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Development of ClickClinica: a novel smartphone application to generate real-time global disease surveillance and clinical practice data

Benedict Daniel Michael1* and David Geleta2

Author Affiliations

1 Institute of Infection and Global Health, University of Liverpool, 1st Floor, Ronald Ross Building, 8 West Derby Street, Liverpool L69 7BE, UK

2 Department of Computer Science, University of Liverpool, Ashton Building, Ashton Street, Liverpool L69 3BX, UK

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BMC Medical Informatics and Decision Making 2013, 13:70  doi:10.1186/1472-6947-13-70

Published: 2 July 2013

Abstract

Background

Identification and tracking of important communicable diseases is pivotal to our understanding of the geographical distribution of disease, the emergence and spread of novel and resistant infections, and are of particular importance for public health policy planning. Moreover, understanding of current clinical practice norms is essential to audit clinical care, identify areas of concern, and develop interventions to improve care quality.

However, there are several barriers to obtaining these research data. For example current disease surveillance mechanisms make it difficult for the busy doctor to know which diseases to notify, to whom and how, and are also time consuming. Consequently, many cases go un-notified. In addition assessments of current clinical practice are typically limited to small retrospective audits in individual hospitals.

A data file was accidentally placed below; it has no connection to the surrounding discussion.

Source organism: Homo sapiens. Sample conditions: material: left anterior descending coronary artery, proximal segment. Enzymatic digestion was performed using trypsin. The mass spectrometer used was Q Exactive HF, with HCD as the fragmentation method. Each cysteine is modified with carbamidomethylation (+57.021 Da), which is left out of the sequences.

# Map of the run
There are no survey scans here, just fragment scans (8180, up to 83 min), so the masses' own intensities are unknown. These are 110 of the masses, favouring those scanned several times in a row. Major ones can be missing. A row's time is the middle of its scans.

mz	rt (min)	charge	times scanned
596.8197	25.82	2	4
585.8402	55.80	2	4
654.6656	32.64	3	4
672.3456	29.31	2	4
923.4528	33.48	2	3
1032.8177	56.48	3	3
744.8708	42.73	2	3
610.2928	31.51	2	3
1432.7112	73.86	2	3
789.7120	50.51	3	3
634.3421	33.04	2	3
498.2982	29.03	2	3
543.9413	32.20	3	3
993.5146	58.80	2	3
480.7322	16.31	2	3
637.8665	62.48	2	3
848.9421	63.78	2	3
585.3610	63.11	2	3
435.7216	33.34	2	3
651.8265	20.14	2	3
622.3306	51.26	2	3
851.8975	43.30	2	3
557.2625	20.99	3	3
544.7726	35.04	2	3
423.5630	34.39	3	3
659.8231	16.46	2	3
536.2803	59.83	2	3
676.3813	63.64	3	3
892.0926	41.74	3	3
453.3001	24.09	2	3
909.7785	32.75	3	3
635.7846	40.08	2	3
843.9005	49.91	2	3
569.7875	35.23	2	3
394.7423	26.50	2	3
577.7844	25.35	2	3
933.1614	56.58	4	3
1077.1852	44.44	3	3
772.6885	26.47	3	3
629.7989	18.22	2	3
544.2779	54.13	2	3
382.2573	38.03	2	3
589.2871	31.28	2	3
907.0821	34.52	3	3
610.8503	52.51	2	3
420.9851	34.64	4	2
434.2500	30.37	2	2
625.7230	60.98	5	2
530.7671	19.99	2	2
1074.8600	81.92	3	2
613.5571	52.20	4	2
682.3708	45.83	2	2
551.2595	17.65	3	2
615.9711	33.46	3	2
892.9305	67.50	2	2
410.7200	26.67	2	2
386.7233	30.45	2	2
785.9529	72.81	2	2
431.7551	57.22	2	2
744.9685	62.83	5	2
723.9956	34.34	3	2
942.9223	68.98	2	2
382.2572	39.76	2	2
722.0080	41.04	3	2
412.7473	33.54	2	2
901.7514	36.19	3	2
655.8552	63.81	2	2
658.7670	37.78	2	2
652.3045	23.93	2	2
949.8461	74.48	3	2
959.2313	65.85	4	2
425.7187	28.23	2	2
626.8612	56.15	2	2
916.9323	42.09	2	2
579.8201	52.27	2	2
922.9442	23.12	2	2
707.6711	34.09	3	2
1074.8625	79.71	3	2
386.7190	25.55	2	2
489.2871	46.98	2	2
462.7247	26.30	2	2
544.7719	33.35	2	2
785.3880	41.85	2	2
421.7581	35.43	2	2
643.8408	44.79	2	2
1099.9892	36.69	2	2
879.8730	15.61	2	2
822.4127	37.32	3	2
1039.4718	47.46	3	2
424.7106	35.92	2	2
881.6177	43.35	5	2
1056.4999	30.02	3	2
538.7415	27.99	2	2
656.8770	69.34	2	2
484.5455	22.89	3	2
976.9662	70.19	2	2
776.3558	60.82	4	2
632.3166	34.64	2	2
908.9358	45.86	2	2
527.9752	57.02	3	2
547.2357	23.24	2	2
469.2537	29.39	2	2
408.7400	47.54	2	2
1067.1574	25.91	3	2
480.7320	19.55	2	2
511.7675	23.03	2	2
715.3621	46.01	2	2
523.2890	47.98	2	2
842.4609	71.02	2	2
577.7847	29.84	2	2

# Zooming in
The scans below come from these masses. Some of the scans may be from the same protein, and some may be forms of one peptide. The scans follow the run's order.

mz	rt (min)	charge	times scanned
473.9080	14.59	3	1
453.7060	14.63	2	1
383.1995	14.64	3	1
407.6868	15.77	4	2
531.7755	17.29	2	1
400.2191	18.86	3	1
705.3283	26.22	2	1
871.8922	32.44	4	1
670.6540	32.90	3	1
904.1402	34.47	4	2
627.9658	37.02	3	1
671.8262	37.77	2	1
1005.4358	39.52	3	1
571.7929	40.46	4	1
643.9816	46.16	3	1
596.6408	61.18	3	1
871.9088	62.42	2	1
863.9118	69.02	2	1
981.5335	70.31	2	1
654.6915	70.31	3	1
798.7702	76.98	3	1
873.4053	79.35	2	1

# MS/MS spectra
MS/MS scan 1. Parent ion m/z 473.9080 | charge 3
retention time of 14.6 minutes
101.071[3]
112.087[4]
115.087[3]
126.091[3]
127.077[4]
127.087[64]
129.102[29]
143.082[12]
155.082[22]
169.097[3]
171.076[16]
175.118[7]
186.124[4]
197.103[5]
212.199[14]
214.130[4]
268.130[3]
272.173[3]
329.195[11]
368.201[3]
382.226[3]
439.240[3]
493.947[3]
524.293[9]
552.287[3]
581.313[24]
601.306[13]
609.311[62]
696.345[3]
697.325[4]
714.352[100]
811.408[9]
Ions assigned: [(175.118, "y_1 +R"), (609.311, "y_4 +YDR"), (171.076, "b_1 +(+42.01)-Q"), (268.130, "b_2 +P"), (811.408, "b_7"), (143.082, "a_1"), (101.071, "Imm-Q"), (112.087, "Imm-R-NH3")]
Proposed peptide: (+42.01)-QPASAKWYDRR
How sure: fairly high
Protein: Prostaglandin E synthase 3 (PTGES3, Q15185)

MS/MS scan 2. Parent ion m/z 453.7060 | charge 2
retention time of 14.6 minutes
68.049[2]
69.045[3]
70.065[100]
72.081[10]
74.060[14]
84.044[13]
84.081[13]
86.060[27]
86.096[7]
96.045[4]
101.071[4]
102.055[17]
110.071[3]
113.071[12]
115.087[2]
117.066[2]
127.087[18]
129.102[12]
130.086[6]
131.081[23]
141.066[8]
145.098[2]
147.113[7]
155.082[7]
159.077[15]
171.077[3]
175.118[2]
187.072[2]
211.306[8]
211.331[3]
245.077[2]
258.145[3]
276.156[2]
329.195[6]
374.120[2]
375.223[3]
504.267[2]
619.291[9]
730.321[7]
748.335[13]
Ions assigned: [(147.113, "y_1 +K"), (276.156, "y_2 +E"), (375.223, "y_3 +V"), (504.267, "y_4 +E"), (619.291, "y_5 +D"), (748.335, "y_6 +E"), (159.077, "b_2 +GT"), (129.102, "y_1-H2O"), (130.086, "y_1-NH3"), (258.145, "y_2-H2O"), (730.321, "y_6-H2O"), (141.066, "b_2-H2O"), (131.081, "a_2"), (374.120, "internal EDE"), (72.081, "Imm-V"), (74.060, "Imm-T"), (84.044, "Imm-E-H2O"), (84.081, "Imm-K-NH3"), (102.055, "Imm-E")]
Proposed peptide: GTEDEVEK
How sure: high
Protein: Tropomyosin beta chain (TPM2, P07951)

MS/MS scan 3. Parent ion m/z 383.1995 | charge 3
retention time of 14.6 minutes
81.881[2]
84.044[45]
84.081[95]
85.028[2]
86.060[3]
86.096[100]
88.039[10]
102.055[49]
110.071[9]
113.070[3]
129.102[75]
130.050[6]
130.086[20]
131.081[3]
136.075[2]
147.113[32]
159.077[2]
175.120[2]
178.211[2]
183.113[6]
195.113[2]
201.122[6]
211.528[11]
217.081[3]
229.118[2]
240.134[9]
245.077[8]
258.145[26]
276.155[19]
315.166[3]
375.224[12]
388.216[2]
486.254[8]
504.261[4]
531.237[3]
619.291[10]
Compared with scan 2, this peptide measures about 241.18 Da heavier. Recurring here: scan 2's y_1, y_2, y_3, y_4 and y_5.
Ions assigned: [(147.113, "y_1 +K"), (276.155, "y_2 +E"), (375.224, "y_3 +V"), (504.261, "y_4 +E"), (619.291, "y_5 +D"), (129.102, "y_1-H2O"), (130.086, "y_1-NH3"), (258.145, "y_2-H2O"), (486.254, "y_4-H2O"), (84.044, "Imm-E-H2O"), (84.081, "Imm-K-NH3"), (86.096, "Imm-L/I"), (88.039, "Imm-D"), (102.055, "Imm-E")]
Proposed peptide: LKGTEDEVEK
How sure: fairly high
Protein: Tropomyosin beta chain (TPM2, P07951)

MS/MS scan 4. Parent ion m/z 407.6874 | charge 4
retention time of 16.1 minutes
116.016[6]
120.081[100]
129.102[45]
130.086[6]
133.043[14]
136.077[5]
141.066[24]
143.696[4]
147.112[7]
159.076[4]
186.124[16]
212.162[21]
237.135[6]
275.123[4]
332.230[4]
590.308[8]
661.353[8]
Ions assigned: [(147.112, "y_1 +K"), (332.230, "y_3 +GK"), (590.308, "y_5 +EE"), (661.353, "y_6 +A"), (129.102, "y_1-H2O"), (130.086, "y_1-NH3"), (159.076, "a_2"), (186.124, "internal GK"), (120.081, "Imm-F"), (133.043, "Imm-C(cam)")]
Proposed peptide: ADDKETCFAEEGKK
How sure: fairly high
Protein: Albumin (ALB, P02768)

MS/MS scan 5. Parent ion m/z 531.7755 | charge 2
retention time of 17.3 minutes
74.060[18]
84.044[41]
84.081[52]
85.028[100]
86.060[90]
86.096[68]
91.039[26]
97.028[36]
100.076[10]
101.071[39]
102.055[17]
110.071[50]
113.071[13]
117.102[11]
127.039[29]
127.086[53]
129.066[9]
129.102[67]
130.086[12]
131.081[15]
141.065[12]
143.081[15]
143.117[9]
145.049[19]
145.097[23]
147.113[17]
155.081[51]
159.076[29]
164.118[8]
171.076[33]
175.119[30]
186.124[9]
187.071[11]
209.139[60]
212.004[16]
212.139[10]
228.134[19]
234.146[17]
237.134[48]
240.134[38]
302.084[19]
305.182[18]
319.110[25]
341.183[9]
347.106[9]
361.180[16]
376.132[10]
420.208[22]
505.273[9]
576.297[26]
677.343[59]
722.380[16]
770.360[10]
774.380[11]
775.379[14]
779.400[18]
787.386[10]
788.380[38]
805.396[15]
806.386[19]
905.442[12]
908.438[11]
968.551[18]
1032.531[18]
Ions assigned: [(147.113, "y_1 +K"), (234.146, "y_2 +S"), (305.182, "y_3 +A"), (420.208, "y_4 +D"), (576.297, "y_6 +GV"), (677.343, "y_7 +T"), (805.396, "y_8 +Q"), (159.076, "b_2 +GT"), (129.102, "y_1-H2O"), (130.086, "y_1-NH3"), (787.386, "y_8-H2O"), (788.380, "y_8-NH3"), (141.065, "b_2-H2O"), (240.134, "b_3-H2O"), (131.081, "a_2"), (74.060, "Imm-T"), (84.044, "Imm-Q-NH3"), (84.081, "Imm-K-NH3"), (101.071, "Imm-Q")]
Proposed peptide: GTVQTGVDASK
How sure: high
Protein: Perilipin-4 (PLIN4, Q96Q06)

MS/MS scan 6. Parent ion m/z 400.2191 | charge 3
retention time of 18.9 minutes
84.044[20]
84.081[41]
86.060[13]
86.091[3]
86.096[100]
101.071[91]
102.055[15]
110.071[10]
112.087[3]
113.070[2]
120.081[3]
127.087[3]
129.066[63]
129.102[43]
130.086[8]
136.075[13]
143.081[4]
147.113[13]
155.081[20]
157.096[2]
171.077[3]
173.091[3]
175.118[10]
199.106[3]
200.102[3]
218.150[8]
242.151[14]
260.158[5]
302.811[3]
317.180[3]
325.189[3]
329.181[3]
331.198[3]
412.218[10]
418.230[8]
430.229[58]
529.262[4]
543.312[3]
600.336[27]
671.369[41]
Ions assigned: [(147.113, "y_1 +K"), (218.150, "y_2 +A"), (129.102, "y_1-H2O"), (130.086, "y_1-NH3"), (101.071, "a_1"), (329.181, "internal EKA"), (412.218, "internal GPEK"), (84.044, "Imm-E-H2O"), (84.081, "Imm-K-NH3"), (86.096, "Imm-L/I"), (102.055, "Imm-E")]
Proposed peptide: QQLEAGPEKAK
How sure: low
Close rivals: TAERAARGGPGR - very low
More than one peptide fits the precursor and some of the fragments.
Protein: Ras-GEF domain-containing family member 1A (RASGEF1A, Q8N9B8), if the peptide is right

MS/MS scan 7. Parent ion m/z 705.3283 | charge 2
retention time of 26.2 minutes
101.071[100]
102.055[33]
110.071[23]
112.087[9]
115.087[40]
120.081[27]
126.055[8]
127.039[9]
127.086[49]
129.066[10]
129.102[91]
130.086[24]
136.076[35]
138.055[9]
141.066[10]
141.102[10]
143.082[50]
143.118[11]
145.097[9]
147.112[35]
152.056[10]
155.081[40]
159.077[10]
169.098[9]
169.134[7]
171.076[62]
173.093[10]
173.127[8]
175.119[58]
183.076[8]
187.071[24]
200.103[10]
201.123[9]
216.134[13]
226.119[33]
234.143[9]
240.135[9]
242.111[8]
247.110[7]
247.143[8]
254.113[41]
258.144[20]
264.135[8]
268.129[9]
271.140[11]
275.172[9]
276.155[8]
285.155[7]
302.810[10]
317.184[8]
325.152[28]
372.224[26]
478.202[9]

Therefore, we developed a free smartphone application to try to increase the identification of major infectious diseases and other acute medical presentations and improve our understanding of clinical practice.

Description

Within the first month there were over 1000 downloads and over 600 specific disease notifications, coming from a broad range of specialities, grades and from all across the globe, including some resource poor settings.

Notifications have already provided important information, such as new cases of TB meningitis, resistant HIV and rabies, and important clinical information, such as where patient with myocardial infarctions are and are not receiving potentially life-saving therapy.

The database generated can also answer new, dynamic and targeted questions. When a new guideline is released, for example for a new pandemic infection, we can track, in real-time, the global usage of the guideline and whether the recommendations are being followed. In addition this allows identification of where cases with key markers of severe disease are occurring. This is a potential resource for guideline-producing bodies, clinical governance and public health institutions and also for patient recruitment into ongoing studies.

Conclusions

Further parallel studies are needed to assess the clinical and epidemiological utility of novel disease surveillance applications, such as this, with direct comparisons made to data collected through routine surveillance routes.

Nevertheless, current disease surveillance mechanisms do not always comprehensively and accurately reflect disease distribution for many conditions. Smartphone applications, such as ClickClinica, are a novel approach with the potential to generate real-time disease surveillance data that may augment current methods.

Keywords:
Epidemiology; Audit; Clinical practice; Quality improvement; iPhone; Smart phone; Application; Guidelines